a wiring portion, comprising an electrically conducting material, disposed around the peripheries of and contacting the gate electrode portions, the wiring portion and the gate electrode portions being made of respective, relatively lower and higher resistance materials.
9. A field emission microcathode array comprising:
a substrate over which a plurality of cones is formed, each of said cones having a corresponding sharp tip;
a gate electrode having a plurality of openings therein, each of said openings surrounding the corresponding tip of a respective cone, the tips of the cones emitting electron beams because of field emission; and
the openings formed on a common gate electrode having respective, different sizes relatively to each other and being intermingled.
10. A printer having a head and a photoconductor drum, the head comprising:
a field emission microcathode array comprising:
a substrate having a main surface,
a plurality of cones formed on the main surface of the substrate and arranged in a plurality of blocks, each of said blocks comprising a plurality of respective cones and each of said cones having a sharp tip and emitting an electron beam from the sharp tip thereof when induced by field emission,
a gate electrode comprising a plurality of electrically and structurally independent gate electrode portions respectively corresponding to the plurality of blocks, each of said gate electrode portions having a plurality of openings therein corresponding to the plurality of cones of the respective one of the blocks and each of said openings being aligned with and disposed in surrounding relationship relatively to the corresponding tip of the respectively associated one of the cones, and
a plurality of lead electrodes respectively connected to the plurality of gate electrode portions, each of said lead electrodes being configured as a fuse and providing an independent connection of the respective one of the gate electrode portions to a common power source;
a fluorescent dot array disposed in facing relationship with respect to the field emission microcathode array, the field emission microcathode array emitting electron beams for selectively irradiating the dots of the fluorescent dot array thereby to cause each of the selectively irradiated fluorescent dots to emit light; and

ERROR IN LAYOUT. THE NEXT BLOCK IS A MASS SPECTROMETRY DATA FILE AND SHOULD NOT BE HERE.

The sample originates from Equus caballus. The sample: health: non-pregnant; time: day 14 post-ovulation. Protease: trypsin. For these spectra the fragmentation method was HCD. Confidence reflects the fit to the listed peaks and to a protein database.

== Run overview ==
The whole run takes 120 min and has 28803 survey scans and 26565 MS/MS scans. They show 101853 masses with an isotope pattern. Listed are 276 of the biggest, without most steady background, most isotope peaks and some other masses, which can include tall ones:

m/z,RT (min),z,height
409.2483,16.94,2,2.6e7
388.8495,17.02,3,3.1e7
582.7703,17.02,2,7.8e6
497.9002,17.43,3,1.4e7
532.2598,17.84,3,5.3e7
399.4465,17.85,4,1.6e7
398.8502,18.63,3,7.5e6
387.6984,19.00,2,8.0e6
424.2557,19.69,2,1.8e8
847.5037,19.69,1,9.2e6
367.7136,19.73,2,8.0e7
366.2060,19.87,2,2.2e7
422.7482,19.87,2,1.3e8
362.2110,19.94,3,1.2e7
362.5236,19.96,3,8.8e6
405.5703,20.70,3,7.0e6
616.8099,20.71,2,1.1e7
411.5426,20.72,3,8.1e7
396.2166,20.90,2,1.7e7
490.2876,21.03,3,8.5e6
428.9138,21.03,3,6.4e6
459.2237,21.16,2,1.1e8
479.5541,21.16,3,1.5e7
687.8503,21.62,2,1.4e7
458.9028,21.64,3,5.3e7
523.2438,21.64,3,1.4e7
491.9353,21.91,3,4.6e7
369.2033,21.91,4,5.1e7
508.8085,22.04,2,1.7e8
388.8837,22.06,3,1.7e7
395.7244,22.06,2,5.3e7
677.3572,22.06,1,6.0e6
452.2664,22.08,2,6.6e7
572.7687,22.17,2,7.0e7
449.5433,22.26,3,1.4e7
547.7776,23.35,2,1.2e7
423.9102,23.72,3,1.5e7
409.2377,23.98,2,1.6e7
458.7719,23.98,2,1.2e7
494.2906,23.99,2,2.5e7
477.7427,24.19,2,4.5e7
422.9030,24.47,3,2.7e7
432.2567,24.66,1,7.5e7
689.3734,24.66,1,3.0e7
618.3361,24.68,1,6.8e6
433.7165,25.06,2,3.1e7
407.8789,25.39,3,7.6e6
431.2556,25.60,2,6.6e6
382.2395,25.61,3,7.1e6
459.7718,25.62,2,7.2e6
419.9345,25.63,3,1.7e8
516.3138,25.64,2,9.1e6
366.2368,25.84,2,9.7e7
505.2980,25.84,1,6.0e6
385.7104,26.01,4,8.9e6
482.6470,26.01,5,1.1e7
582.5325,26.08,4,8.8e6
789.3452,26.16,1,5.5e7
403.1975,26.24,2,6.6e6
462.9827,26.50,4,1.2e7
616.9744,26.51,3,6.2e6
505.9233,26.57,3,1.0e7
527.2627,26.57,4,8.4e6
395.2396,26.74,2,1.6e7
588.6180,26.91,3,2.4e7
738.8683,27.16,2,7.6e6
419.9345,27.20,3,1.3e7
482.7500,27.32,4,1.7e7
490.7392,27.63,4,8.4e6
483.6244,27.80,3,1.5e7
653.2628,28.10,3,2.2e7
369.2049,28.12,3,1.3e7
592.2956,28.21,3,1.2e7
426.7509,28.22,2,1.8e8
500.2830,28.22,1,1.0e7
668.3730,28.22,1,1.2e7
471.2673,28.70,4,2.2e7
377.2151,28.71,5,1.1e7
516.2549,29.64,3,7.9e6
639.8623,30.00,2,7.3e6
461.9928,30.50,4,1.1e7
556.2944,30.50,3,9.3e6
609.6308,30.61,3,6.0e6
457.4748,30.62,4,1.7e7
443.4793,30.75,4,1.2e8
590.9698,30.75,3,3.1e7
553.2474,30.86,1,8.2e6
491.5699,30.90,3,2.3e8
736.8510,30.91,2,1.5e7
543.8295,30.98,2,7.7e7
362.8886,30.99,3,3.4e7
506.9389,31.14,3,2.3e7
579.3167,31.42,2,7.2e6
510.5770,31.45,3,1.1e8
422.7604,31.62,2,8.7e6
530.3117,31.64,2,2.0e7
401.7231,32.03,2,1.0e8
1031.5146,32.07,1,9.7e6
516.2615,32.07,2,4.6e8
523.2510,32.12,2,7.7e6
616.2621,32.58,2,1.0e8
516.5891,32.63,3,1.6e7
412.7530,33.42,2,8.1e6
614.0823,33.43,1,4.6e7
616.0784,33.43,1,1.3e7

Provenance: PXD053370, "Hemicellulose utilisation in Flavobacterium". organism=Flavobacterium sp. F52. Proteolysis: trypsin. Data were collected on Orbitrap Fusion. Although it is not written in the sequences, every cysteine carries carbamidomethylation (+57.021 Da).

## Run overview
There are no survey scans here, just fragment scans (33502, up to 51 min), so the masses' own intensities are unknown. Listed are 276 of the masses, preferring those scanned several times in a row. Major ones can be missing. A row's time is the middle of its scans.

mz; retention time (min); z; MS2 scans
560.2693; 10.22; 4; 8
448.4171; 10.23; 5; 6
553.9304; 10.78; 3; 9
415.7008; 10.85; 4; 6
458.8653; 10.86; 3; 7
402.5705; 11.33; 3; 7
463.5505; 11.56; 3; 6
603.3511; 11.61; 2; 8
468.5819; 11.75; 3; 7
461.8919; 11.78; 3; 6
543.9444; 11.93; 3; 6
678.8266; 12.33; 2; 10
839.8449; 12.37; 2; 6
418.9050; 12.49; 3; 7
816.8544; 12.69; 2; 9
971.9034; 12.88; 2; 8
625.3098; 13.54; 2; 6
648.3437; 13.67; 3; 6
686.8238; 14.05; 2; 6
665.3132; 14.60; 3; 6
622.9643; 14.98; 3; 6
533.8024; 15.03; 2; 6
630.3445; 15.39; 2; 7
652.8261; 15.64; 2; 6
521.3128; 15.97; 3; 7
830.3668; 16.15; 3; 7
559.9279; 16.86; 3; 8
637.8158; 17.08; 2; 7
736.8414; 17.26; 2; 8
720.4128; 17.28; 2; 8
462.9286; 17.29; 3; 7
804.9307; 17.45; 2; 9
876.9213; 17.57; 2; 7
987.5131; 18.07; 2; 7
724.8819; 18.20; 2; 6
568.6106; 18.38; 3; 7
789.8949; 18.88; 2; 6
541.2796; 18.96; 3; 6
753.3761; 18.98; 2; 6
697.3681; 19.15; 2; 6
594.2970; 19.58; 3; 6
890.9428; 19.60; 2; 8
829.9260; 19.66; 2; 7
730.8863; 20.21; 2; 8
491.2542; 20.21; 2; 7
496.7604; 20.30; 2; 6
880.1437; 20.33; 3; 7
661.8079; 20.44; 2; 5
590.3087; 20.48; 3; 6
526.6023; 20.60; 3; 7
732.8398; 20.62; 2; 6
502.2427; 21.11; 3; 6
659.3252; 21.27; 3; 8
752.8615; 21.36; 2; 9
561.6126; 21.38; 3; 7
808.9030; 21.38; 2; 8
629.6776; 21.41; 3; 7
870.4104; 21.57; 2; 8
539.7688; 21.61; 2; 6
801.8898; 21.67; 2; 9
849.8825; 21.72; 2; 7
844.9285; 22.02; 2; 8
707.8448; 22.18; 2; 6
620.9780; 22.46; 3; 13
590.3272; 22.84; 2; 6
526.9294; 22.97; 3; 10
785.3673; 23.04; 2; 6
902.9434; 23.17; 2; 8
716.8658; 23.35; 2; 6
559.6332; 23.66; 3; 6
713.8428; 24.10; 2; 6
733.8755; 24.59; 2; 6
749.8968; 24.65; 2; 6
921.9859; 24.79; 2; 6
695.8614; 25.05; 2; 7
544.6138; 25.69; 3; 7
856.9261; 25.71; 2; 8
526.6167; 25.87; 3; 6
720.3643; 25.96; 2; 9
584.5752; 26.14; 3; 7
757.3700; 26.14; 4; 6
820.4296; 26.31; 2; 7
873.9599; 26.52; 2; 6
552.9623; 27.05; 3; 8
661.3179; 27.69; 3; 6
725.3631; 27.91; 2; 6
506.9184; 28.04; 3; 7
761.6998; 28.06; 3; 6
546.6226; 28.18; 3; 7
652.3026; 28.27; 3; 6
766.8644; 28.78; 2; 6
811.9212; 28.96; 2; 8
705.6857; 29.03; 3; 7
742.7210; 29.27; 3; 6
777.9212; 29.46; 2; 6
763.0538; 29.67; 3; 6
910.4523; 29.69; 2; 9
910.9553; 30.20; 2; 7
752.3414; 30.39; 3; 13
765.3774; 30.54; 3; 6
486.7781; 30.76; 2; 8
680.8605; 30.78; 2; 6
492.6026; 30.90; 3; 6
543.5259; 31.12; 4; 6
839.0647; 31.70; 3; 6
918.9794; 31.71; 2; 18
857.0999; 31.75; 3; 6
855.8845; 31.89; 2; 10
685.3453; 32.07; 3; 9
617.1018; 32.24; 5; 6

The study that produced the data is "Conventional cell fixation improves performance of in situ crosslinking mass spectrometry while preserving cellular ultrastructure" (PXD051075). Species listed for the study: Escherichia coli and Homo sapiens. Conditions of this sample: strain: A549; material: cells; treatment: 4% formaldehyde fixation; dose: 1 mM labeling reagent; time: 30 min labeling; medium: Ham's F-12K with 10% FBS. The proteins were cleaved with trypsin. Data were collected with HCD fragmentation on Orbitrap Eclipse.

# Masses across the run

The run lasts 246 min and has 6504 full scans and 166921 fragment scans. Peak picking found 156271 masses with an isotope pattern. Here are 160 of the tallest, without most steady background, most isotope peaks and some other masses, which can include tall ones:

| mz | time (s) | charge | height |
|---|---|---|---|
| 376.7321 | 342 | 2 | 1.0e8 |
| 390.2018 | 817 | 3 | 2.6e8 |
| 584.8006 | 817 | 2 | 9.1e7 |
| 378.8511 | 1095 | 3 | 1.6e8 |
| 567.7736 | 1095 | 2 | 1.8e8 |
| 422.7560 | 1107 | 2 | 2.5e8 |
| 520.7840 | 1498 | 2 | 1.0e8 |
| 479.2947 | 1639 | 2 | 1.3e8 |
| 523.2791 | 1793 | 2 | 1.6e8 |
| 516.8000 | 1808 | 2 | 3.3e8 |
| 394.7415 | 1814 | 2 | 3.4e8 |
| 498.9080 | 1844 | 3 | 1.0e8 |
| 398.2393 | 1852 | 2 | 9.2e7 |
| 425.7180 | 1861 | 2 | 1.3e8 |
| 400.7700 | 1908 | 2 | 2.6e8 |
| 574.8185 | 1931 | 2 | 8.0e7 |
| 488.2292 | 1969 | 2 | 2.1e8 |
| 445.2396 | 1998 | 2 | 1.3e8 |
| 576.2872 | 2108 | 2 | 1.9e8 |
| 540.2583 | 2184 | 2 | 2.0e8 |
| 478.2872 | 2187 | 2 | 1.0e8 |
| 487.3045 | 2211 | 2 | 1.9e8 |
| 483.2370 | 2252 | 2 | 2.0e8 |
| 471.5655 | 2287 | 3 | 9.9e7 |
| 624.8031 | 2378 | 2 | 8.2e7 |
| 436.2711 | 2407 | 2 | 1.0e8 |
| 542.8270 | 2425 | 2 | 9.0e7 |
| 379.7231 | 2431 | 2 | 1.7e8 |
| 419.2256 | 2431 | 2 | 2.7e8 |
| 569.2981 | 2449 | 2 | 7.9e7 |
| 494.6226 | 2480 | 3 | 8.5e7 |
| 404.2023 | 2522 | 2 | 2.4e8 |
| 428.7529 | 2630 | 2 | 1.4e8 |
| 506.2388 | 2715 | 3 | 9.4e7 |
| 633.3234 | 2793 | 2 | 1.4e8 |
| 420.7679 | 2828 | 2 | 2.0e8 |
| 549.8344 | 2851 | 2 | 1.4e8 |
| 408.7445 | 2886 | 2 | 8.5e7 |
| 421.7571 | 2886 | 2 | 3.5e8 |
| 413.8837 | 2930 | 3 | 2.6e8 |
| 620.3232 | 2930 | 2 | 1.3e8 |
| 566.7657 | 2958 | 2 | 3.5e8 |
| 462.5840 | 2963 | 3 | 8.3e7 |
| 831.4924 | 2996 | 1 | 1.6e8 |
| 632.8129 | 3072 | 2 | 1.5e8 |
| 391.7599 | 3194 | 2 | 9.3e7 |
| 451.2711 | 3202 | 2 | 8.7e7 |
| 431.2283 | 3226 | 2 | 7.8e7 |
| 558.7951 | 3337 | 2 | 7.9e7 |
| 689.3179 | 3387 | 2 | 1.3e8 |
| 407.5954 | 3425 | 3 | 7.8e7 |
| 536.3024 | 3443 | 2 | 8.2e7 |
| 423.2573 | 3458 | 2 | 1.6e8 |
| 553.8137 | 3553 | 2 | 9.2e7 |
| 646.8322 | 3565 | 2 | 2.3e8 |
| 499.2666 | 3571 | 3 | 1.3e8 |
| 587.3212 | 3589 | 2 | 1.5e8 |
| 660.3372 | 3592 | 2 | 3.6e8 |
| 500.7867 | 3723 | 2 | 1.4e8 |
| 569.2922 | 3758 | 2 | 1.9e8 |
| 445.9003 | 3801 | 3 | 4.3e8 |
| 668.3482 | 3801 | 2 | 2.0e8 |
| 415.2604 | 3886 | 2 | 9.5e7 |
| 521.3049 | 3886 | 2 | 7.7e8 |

the photoconductor drum having a photoconductor layer on which a latent image is formed by the light emitted by each of the irradiated fluorescent dots of the fluorescent dot array.
11. A printer according to claim 10, wherein the gate electrode of the field emission microcathode array further comprises:
a main electrode portion connected to the power source, the plurality of gate electrode portions being disposed within the main electrode portion, and a groove isolating each of the plurality of gate electrode portions from the main electrode portion and from each of the other gate electrode portions; and
the plurality of lead electrodes comprises a plurality of conductor elements of electrically conductive material respectively corresponding to the plurality of gate electrode portions, each conductor element of the plurality of conductor elements connecting the respectively corresponding one of the gate electrode portions to the main electrode portion.
12. A printer according to claim 10, wherein the main electrode portion and the plurality of gate electrode portions of the field emission microcathode array are formed on the main surface of the substrate.
13. A printer according to claim 11, wherein the plurality of elements of electrically conductive material of the field emission microcathode array comprise respectively corresponding, integral portions of the gate electrode.